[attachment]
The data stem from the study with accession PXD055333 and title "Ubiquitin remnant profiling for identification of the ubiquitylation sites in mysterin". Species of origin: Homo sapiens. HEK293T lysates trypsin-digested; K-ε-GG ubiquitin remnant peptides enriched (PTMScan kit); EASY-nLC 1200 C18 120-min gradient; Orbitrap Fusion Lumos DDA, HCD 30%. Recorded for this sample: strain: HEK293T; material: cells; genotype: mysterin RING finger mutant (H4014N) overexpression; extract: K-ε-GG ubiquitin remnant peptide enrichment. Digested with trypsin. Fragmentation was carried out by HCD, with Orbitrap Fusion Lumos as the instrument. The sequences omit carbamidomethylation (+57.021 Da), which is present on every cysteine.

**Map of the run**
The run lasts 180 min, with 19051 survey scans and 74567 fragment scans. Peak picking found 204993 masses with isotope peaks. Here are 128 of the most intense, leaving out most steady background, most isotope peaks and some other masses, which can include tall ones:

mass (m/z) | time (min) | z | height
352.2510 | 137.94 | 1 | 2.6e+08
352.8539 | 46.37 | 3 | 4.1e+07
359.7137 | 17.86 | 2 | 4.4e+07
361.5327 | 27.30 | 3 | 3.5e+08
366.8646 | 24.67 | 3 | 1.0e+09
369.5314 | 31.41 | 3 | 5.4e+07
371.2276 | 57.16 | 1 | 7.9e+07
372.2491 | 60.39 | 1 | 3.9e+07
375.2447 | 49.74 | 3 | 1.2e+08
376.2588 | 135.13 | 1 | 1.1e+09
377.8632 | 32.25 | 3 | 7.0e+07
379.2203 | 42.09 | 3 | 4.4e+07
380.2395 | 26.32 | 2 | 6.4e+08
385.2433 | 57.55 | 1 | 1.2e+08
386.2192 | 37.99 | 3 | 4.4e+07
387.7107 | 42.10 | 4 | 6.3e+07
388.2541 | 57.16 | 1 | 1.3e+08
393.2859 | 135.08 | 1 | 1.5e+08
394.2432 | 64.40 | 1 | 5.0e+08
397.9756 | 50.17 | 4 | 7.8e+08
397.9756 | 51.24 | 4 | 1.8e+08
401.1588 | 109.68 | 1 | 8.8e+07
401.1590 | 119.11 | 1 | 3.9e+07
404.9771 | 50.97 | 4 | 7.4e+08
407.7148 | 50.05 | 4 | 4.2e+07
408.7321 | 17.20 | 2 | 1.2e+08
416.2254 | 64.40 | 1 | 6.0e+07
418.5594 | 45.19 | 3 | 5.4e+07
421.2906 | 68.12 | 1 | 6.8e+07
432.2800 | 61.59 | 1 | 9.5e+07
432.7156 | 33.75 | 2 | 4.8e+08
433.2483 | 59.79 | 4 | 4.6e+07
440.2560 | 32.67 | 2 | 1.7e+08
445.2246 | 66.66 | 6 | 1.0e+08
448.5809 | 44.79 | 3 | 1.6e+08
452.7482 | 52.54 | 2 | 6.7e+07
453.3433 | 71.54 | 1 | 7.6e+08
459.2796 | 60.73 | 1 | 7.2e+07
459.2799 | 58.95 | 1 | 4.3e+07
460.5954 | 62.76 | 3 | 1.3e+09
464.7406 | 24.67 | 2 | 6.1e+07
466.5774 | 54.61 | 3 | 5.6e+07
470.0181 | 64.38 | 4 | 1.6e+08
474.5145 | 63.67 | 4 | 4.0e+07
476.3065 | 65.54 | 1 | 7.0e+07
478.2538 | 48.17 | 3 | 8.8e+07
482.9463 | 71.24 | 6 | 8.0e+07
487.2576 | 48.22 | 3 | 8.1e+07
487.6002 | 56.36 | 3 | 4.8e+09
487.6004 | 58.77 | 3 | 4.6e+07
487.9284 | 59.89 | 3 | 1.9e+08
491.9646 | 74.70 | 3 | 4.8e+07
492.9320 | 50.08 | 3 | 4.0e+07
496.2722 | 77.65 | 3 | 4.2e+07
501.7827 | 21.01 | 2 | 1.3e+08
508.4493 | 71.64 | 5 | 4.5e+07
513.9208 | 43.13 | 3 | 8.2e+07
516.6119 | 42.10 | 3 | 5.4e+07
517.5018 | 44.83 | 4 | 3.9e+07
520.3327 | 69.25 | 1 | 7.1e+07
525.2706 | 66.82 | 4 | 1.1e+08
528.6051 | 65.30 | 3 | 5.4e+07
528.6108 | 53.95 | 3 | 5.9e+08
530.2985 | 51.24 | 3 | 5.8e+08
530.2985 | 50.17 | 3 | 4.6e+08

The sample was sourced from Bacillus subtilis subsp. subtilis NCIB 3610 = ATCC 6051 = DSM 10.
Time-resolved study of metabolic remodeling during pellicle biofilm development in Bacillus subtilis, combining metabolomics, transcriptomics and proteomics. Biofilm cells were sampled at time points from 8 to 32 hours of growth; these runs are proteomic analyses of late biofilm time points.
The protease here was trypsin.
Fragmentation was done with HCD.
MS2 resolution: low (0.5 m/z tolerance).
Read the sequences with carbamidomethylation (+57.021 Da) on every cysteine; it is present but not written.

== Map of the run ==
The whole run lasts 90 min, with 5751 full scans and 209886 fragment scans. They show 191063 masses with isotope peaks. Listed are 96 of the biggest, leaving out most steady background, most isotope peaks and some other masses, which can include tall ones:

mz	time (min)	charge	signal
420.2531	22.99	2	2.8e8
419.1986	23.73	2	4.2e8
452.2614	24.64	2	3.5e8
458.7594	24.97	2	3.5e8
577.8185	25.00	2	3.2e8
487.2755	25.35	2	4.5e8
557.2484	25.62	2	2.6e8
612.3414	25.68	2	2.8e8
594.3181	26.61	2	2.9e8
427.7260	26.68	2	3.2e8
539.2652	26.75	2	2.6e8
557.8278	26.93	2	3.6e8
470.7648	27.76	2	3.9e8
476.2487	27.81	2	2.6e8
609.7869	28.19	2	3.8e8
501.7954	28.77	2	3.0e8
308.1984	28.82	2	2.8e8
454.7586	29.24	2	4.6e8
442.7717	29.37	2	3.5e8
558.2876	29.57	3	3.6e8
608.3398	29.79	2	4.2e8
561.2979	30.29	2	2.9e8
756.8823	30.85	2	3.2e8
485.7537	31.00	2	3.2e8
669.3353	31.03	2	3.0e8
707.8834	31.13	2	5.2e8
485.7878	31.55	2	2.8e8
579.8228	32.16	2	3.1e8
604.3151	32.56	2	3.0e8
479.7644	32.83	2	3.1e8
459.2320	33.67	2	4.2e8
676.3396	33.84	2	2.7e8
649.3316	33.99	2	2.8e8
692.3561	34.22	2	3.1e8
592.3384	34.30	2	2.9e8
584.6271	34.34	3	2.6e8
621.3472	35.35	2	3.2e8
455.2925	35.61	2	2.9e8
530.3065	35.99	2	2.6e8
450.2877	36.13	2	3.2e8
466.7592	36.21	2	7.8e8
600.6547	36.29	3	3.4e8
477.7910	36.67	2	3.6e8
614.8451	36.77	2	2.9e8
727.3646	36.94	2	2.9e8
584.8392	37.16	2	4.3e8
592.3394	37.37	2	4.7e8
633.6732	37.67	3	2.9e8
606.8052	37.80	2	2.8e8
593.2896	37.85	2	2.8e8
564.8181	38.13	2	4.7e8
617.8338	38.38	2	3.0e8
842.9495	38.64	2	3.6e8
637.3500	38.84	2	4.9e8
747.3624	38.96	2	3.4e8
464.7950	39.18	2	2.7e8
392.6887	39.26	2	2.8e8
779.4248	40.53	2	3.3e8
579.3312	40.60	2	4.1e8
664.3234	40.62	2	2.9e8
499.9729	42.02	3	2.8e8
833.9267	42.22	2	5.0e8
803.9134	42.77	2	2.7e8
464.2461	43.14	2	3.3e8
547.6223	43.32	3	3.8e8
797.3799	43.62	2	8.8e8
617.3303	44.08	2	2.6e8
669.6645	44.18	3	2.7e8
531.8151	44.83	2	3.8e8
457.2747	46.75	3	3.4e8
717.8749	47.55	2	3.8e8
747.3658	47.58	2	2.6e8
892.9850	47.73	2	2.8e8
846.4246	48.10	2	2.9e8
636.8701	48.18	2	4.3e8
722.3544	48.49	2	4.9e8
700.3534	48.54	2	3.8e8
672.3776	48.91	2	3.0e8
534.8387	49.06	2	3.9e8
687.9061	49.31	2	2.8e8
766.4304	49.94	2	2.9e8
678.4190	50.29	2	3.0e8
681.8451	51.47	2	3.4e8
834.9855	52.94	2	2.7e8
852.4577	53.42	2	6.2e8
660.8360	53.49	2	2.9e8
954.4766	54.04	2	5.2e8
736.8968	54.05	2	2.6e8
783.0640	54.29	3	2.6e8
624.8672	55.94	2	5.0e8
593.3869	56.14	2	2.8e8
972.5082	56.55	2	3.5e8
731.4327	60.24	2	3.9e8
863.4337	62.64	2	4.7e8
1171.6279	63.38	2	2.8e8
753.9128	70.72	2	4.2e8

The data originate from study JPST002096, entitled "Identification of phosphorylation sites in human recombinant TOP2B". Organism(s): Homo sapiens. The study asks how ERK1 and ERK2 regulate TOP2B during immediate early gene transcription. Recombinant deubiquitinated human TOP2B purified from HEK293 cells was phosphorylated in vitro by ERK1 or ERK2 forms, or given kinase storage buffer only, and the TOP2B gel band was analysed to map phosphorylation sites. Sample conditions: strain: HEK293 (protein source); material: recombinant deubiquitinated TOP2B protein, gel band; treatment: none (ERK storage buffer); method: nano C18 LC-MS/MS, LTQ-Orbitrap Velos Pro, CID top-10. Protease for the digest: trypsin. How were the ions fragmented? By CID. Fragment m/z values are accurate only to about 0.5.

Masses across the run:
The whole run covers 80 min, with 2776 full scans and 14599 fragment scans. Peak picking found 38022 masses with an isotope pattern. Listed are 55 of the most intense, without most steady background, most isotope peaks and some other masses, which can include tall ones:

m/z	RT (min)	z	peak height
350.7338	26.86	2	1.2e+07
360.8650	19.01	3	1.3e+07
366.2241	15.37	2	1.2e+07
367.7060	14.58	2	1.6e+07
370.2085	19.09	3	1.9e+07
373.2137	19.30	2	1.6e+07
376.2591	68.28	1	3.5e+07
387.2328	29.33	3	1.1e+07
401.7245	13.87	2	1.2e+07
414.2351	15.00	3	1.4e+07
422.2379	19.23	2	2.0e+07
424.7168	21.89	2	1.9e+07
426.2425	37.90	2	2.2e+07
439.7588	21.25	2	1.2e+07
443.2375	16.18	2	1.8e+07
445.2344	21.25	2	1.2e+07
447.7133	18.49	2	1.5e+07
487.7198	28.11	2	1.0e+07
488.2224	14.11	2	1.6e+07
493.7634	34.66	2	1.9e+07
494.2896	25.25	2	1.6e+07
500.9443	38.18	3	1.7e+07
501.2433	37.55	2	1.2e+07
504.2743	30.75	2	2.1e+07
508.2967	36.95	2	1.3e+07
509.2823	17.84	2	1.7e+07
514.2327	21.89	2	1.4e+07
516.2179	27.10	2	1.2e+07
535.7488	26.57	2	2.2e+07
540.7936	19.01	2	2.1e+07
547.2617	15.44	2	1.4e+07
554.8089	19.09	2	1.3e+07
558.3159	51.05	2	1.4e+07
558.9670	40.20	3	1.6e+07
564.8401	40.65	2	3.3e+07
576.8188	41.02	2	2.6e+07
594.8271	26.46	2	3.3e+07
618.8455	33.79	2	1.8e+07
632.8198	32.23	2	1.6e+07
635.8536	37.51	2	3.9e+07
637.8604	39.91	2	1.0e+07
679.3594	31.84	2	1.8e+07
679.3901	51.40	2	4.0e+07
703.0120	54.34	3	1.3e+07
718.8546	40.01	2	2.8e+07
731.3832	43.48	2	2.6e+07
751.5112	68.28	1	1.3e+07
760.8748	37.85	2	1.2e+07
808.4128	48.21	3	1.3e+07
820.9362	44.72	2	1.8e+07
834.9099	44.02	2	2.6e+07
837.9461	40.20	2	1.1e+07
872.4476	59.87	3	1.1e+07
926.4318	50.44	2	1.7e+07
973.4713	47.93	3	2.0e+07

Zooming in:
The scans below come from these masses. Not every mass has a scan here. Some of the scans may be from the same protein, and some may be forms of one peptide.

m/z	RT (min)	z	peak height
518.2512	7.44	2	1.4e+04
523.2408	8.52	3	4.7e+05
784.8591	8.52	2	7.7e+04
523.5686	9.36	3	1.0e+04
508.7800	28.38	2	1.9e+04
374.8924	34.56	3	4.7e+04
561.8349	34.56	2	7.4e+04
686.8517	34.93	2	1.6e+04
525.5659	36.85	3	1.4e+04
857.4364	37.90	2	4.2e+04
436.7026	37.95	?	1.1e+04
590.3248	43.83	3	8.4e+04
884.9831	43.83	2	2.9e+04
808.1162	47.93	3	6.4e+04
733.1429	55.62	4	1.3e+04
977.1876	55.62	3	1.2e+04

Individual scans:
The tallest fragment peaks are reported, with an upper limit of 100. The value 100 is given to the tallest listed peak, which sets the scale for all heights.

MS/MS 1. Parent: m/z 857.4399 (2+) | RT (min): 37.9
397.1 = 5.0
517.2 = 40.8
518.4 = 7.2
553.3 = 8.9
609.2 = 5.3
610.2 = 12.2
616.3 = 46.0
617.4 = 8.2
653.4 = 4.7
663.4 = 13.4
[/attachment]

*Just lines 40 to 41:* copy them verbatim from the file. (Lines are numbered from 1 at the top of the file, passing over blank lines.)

452.7482 | 52.54 | 2 | 6.7e+07
453.3433 | 71.54 | 1 | 7.6e+08